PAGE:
Three tips for keeping your Ruger 10/22 running like a top
This is a follow-up to the feature on Ruger 10/22 rifles from earlier this week. As a proud user of two of these rifles, and friend of many others who use them also, I’ve come to learn a couple tricks to keep them running well, especially during extended use or in rough weather.
Ammunition makes a difference
.22 ammunition is known for running a bit dirty, creating more gunk in the action than centerfire ammunition types, as a rule. This problem can be multiplied when using a suppressor, which can also increase fouling in the barrel.
I’ve run many brands of ammunition through my 10/22s. Ammo that has an exposed lead bullet is usually less expensive, but fouling is accelerated. Many brands that work perfectly well for just a bit of shooting in a repeating rifle, or for extended use in a single-shot rifle, begin to have failures to eject when the 10/22 action has become dirty and hot.
There’s one brand of ammunition that my friends and have had great success with in our little Rugers. It’s CCI’s 22 Mini-Mag load. At around 18 cents per round, it’s not the cheapest 22 ammo, but not the most expensive either.
Magazines make a difference
For the longest time, the only factory magazine for the 10/22 was the standard 10-round rotary mag. It’s a brilliant, functional design, but sometimes it’s nice to have more than ten rounds. Some years ago, Butler Creek company stepped up to the plate with 15- and 25-round, banana shaped mags. They’re easy to seat and release, but operation can be sporadic. In my experience, at least one and maybe more than one failure to feed will occur for every 25-round magazine full. It’s great for malfunction clearance practice, but a little frustrating for timed events or hunting.
While writing this article, I found other non-factory mags by companies like Champion and ProMag, and cannot comment on those as I’ve never used them.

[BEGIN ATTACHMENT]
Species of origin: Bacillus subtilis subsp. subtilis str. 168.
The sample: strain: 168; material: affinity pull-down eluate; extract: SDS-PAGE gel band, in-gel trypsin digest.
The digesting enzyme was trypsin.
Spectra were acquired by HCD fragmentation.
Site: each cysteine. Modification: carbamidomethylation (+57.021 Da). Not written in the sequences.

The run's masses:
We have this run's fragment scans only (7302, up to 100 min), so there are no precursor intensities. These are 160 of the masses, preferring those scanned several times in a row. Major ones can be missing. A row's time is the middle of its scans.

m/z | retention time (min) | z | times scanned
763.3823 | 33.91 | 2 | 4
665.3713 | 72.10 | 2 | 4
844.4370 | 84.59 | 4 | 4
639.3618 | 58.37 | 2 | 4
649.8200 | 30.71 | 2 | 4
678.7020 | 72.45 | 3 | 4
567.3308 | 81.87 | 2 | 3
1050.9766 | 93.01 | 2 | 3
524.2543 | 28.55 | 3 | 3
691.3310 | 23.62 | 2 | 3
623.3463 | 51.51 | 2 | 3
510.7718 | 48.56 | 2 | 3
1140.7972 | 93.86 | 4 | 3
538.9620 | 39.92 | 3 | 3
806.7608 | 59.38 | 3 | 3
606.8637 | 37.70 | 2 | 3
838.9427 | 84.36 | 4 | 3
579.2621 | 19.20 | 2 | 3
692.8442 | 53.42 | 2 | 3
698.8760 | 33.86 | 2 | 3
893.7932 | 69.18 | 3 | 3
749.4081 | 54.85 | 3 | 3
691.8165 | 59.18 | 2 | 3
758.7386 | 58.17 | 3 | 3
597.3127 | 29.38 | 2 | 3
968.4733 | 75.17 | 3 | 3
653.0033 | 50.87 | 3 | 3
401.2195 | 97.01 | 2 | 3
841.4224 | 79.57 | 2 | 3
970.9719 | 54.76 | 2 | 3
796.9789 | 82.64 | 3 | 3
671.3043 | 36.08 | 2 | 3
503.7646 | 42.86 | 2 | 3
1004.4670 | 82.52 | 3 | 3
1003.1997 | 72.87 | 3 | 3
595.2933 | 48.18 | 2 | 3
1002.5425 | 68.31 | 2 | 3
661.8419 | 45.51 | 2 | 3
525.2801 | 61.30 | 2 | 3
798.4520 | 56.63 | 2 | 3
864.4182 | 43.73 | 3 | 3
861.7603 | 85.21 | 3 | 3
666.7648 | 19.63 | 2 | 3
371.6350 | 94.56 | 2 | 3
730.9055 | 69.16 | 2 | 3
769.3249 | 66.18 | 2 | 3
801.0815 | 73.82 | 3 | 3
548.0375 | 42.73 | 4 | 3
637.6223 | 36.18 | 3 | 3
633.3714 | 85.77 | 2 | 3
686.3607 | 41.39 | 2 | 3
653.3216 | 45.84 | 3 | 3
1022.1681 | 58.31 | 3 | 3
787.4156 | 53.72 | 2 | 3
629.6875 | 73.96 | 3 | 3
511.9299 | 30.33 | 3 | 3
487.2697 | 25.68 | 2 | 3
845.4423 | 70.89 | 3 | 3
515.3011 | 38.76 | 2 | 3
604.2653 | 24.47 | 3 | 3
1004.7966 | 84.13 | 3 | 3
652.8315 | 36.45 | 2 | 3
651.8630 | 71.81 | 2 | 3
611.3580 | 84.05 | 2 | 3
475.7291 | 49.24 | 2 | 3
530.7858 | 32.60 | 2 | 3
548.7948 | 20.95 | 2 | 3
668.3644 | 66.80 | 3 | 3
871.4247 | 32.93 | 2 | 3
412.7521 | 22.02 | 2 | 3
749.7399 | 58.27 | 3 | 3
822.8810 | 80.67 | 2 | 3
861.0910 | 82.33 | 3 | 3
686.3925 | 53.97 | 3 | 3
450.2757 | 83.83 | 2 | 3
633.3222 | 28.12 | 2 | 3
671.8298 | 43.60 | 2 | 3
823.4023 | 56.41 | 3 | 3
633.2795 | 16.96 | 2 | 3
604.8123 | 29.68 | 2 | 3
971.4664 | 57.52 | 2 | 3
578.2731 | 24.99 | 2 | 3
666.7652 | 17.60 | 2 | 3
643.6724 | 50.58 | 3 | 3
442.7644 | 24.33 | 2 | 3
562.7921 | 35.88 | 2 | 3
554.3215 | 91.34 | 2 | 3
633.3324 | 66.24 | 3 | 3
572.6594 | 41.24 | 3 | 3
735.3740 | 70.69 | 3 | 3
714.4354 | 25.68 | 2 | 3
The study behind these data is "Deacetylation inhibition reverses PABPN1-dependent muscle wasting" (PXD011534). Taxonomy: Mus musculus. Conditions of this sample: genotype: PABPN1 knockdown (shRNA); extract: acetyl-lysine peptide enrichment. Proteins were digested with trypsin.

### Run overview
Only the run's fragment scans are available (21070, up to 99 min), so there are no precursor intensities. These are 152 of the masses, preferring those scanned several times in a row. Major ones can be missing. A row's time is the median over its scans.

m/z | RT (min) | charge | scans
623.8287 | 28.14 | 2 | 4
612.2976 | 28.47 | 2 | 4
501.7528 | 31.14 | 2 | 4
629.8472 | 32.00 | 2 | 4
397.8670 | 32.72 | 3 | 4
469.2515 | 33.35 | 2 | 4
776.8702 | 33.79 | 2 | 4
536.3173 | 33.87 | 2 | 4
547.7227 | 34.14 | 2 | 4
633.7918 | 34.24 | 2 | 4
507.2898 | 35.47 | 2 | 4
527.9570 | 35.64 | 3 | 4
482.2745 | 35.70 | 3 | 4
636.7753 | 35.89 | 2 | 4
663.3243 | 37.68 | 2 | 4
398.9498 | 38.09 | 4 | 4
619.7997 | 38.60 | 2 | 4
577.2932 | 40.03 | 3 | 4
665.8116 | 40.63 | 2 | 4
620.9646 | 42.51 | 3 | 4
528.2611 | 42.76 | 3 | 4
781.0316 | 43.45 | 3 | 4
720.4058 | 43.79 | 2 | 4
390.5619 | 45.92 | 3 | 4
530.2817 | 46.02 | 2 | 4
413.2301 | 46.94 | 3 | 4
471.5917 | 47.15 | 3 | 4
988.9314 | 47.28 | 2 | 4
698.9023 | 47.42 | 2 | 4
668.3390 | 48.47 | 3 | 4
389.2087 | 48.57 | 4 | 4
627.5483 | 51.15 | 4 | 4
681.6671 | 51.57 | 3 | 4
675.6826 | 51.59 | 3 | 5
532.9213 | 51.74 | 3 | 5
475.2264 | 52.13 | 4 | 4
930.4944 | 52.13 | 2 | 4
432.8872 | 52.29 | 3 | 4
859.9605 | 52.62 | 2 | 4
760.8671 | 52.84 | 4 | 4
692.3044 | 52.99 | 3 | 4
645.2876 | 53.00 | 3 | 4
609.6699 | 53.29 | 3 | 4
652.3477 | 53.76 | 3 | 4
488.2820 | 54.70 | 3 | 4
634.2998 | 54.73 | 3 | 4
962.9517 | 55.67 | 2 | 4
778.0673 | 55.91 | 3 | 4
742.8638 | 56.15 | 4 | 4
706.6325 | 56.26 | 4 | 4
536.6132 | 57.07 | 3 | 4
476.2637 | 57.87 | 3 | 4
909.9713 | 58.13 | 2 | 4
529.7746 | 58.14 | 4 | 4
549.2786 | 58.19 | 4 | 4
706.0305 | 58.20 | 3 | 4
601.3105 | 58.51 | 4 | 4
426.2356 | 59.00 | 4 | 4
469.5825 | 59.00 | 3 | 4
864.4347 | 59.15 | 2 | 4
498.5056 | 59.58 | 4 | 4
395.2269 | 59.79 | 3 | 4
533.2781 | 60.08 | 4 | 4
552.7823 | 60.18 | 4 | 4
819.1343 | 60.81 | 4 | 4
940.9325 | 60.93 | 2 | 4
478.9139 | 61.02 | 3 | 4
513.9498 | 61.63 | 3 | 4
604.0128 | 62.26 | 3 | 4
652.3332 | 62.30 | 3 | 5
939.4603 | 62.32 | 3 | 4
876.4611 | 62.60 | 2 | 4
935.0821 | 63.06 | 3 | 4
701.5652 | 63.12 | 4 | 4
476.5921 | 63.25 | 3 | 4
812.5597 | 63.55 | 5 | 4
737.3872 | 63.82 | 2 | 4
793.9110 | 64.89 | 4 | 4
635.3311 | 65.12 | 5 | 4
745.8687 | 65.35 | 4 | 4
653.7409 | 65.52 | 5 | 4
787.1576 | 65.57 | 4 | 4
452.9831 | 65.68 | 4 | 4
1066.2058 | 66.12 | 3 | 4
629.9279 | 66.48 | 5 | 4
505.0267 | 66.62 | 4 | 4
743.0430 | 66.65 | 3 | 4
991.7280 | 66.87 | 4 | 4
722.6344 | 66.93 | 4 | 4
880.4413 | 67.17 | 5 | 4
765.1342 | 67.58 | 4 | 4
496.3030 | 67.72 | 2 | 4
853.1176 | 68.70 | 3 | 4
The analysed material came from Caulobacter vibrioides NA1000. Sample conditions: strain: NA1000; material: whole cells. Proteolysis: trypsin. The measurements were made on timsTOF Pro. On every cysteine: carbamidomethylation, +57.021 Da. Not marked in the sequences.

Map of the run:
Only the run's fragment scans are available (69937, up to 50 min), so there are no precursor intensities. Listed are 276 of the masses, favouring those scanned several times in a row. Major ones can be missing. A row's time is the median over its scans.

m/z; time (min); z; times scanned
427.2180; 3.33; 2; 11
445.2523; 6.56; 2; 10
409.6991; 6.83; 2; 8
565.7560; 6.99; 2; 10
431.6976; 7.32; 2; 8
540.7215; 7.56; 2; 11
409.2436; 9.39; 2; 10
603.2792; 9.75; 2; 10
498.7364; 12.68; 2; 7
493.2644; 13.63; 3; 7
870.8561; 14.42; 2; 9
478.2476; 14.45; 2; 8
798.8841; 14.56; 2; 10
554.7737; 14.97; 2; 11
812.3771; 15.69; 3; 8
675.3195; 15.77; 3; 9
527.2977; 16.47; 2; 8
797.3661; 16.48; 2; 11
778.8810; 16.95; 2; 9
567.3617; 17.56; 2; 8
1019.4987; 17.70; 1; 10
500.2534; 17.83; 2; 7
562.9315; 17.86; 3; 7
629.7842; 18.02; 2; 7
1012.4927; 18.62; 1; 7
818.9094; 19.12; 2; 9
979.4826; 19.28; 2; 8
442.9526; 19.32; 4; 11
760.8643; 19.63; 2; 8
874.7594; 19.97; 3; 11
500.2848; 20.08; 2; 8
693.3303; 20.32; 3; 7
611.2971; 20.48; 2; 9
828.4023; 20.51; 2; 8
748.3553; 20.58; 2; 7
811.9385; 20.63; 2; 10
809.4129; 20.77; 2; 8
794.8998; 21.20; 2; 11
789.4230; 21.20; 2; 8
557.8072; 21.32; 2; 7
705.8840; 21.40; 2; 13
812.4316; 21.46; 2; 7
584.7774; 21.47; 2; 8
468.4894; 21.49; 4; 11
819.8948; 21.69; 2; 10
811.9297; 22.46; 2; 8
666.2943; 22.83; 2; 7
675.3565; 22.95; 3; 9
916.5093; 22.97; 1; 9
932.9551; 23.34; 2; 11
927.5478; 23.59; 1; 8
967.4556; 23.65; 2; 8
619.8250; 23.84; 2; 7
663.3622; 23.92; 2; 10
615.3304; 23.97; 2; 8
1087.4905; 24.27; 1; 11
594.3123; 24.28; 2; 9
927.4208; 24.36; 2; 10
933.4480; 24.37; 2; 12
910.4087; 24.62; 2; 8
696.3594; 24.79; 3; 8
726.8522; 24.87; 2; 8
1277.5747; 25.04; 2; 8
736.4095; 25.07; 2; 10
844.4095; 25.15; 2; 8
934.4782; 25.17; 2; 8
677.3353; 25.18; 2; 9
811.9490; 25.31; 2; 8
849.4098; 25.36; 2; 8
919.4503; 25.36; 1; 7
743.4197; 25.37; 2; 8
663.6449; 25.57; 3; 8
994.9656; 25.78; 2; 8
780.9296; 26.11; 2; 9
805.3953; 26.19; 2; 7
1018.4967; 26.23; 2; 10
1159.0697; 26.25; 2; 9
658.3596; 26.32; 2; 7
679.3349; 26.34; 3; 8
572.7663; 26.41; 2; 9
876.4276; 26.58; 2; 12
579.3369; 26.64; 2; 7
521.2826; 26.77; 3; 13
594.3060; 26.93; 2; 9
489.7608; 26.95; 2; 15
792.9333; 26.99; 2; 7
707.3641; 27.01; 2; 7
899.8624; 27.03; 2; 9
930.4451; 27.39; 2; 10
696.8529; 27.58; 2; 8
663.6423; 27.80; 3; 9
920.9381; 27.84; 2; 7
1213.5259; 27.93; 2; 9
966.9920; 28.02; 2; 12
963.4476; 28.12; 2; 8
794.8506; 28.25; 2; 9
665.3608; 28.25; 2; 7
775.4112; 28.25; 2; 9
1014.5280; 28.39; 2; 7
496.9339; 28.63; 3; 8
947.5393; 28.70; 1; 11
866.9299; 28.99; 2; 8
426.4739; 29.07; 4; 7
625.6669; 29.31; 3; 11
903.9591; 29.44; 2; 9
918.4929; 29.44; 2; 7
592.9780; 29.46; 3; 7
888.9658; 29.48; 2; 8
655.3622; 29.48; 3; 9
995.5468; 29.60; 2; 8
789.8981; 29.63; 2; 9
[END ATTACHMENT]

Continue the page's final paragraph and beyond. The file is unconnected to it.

At last, Ruger started making its own extended magazines. They look just like the Butler Creek ones, but these really work. Extended mags are a nice add-on to your rifle purchase; expect to spend anywhere from $15 for an inexpensive knock-off to $50 for Ruger branded mags.
Keep action cleaner and lube handy
If dusty conditions, lots of shooting, or both occur, carbon and gun oil will make a gooey mess inside your 10/22’s action. The bolt won’t travel as fast as it’s designed to when grime builds up, and that causes failures in the feeding/extraction process. Taking a 10/22 apart for cleaning isn’t that hard, but it’s also not a field-friendly exercise. What to do?
Enter Rem Action Cleaner by Remington. This inexpensive aerosol product comes with a “straw” for the nozzle so you don’t get cleaner all over your stock and yourself. With the magazine out and chamber clear, give the action a couple shots of this fast-acting spray solvent. It’s good to be ready with a rag or paper towel, as black liquid will drip out, proving the product is doing its job. Once clean, give the bolt a little help from a good lubricant like Frog Lube, which is non-toxic and smells great to boot. Voila, your rifle is back in action and ready for more.
Love for the 10/22
Gun publications often refer to standout firearms as “venerable,” a word usually reserved for models that aren’t in production anymore. Buying a 10/22 gives you the chance to own a venerable gun with features that are as modern—or not—as you desire. They’re a great rifle for a small price in comparison to other legendary platforms. Treat yours well, and it will last for generations.